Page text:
Woodland already exists in the Chew Valley and is recorded in the National Forest Inventory (NRI). From the NFI data we can calculate the area of each type of woodland and the total which is 945 hectares. The total area of the Chew Valley is 13,821 hectares (excluding the lake) so the woodland area is about 7% of the total. This is below the national UK average of 13% and the average for England which is 10%.
|Woodland Class||Area (ha)||Percentage of CV Area|
|Mixed, mainly conifer||33||0.24|
|Mixed, mainly broadleaved||41||0.30|
Notice that some of these categories don’t necessarily have any trees on them! This figure of 945 hectares refers to “wood-land” (land use) rather than “woodland-cover” (land cover).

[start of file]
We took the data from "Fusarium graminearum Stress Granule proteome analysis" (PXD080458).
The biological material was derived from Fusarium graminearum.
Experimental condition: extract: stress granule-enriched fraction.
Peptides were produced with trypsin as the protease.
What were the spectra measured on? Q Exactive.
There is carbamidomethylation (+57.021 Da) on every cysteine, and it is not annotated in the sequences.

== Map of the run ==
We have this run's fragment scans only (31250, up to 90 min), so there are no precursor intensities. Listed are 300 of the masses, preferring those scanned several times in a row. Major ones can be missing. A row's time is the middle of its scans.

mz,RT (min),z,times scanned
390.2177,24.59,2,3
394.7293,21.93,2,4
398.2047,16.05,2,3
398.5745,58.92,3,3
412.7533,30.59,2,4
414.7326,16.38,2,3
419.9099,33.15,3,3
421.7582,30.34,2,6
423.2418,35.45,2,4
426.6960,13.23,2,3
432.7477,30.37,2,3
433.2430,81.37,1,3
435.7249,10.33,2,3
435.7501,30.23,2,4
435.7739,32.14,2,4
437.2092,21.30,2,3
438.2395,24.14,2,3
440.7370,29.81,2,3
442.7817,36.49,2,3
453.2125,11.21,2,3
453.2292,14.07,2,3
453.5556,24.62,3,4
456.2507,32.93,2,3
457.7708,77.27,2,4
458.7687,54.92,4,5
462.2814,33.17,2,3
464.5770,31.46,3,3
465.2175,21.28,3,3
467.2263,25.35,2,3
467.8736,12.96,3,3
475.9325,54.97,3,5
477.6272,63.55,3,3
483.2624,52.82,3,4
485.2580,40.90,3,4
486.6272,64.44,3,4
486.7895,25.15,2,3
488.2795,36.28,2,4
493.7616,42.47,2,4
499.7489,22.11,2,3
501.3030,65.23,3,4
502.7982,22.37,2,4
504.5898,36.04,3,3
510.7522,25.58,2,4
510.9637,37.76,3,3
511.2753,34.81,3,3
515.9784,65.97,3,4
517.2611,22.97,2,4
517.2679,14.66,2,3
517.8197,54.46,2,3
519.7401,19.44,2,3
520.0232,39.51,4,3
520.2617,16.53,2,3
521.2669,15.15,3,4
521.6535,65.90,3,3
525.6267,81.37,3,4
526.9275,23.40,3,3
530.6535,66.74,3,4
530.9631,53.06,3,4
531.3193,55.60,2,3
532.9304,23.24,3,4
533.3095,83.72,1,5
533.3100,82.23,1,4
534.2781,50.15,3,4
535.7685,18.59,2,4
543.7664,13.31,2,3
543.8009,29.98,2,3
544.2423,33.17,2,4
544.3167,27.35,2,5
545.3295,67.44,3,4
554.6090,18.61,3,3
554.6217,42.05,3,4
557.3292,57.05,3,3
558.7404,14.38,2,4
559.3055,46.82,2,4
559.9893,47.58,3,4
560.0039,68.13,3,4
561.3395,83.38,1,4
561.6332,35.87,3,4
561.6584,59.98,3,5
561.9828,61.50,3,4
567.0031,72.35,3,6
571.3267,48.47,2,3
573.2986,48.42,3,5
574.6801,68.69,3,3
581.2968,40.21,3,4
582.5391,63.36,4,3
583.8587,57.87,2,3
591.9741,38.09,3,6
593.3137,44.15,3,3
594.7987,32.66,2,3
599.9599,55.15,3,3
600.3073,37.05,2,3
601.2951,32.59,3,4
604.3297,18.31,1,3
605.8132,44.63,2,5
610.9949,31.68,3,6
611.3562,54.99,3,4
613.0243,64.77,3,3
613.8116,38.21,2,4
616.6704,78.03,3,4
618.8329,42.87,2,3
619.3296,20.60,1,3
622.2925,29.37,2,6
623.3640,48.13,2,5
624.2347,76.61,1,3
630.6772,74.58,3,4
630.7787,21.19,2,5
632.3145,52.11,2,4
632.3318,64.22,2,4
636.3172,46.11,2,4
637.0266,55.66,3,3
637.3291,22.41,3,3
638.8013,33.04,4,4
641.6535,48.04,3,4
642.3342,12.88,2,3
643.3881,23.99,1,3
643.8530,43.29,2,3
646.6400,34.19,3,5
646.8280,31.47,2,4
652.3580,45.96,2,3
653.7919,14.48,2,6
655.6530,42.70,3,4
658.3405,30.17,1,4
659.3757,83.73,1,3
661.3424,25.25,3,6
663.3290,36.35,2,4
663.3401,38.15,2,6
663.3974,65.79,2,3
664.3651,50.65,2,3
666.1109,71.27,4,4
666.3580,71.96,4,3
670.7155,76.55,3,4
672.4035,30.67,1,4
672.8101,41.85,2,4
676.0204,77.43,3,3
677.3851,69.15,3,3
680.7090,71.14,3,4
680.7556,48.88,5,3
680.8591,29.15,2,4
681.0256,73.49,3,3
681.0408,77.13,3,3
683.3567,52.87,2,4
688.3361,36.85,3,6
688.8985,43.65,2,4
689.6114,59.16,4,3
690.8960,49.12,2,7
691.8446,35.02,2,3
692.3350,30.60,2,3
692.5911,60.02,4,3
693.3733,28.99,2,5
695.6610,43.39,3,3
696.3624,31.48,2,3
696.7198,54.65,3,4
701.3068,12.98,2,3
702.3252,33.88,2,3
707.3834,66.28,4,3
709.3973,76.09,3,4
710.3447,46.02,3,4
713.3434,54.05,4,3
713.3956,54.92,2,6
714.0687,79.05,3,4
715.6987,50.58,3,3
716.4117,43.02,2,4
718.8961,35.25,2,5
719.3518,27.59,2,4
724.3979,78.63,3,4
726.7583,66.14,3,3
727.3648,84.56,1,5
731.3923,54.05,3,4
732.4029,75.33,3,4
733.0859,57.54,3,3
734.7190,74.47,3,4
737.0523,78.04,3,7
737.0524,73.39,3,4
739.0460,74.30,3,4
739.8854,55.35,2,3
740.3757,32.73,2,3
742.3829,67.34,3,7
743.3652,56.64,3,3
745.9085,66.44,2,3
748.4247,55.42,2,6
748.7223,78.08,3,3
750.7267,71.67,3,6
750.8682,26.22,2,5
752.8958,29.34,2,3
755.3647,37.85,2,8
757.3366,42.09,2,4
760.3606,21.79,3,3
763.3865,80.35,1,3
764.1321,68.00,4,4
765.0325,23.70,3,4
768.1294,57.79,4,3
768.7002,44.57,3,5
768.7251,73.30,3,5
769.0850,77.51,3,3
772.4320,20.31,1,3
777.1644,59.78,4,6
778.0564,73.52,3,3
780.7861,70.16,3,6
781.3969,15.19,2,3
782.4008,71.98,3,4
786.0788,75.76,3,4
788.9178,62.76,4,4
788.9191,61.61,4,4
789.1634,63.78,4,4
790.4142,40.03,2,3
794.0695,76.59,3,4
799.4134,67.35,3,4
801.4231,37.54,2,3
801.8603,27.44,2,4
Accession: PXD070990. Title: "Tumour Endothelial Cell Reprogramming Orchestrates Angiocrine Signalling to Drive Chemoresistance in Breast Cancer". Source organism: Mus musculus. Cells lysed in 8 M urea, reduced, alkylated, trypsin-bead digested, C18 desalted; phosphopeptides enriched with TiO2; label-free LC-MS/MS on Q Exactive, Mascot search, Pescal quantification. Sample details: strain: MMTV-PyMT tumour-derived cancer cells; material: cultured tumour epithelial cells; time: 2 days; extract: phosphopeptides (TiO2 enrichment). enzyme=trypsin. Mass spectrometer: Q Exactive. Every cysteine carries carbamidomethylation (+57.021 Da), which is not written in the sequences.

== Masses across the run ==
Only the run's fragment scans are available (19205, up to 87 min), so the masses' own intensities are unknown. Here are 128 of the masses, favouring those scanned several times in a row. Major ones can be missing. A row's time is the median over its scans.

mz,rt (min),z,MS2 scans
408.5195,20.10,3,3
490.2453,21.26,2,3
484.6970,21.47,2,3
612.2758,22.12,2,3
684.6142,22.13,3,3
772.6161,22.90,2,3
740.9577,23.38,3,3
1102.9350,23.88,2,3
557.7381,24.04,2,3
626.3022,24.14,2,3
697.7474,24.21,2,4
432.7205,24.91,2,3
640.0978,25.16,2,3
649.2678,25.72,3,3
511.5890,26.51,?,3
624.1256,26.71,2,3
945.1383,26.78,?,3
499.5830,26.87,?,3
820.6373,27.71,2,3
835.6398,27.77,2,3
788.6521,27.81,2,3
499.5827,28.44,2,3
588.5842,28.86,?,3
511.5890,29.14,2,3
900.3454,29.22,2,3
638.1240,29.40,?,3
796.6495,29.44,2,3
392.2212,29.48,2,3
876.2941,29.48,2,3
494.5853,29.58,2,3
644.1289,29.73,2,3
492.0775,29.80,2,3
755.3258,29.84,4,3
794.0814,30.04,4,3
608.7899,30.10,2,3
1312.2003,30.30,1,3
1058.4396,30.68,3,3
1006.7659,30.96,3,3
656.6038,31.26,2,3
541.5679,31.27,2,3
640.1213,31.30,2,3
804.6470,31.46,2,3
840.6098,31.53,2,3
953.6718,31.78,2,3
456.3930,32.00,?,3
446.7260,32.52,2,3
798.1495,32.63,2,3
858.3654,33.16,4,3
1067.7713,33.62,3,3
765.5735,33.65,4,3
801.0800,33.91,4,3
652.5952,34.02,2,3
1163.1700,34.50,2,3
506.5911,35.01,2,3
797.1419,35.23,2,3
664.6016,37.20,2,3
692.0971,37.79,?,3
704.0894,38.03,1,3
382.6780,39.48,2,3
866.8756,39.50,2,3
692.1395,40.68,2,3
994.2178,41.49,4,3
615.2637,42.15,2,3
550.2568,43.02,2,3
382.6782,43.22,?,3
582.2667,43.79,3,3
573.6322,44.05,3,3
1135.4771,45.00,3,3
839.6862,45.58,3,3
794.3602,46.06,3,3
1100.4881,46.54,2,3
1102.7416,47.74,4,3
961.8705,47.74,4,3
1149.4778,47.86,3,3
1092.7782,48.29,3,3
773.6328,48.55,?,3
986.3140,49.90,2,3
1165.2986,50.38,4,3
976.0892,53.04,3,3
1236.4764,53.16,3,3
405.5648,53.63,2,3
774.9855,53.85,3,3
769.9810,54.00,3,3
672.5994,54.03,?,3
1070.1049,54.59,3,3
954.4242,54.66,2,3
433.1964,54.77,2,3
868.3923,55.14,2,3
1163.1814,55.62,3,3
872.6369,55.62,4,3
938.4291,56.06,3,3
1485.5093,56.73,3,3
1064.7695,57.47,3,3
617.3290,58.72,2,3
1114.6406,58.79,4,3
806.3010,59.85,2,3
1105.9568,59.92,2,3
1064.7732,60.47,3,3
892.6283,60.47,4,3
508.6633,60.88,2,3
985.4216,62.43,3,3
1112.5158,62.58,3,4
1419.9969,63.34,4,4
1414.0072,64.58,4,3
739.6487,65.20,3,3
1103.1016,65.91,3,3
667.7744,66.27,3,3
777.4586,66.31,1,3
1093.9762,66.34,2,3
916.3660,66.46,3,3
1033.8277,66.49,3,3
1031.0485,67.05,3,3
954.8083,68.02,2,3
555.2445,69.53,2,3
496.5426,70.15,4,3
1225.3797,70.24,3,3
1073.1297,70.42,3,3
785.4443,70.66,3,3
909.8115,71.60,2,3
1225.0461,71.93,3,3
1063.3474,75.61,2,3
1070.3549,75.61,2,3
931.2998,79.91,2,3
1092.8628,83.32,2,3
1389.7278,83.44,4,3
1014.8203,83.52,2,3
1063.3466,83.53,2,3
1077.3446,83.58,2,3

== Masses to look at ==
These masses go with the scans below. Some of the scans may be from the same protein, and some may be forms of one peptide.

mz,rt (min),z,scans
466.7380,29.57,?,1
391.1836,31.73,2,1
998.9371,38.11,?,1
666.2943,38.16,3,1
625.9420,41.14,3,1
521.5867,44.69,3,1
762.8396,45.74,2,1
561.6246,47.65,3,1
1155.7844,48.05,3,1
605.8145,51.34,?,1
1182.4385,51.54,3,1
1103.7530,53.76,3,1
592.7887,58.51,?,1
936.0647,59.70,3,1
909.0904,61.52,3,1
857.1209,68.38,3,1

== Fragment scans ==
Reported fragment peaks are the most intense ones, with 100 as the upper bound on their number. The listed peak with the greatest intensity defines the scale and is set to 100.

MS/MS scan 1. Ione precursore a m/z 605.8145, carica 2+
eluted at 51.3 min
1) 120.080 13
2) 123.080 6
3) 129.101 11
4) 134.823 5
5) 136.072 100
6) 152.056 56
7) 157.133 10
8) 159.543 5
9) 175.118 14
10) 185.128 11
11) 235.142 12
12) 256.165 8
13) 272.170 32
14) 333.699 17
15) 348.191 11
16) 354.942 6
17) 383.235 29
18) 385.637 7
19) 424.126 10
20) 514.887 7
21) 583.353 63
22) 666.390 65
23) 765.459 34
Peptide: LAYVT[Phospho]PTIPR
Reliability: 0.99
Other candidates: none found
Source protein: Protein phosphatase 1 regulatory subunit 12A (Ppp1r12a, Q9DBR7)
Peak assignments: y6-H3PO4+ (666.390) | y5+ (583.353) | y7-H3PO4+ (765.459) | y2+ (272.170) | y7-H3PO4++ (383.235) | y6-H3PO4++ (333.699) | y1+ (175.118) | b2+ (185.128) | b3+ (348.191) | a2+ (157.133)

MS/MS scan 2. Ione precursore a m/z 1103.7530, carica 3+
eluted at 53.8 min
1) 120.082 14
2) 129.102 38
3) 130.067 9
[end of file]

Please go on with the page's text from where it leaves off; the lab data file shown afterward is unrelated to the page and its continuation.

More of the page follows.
Doubling existing woodland cover in the Chew Valley would take it above the English average and bring it in line with the UK average, but that is about it. At the parish level woodland cover varies greatly.
There are of course other types of woodland in the Chew Valley, including small-woods, individual trees and hedgerows. These also add up but we don’t yet have a good estimate of what they are.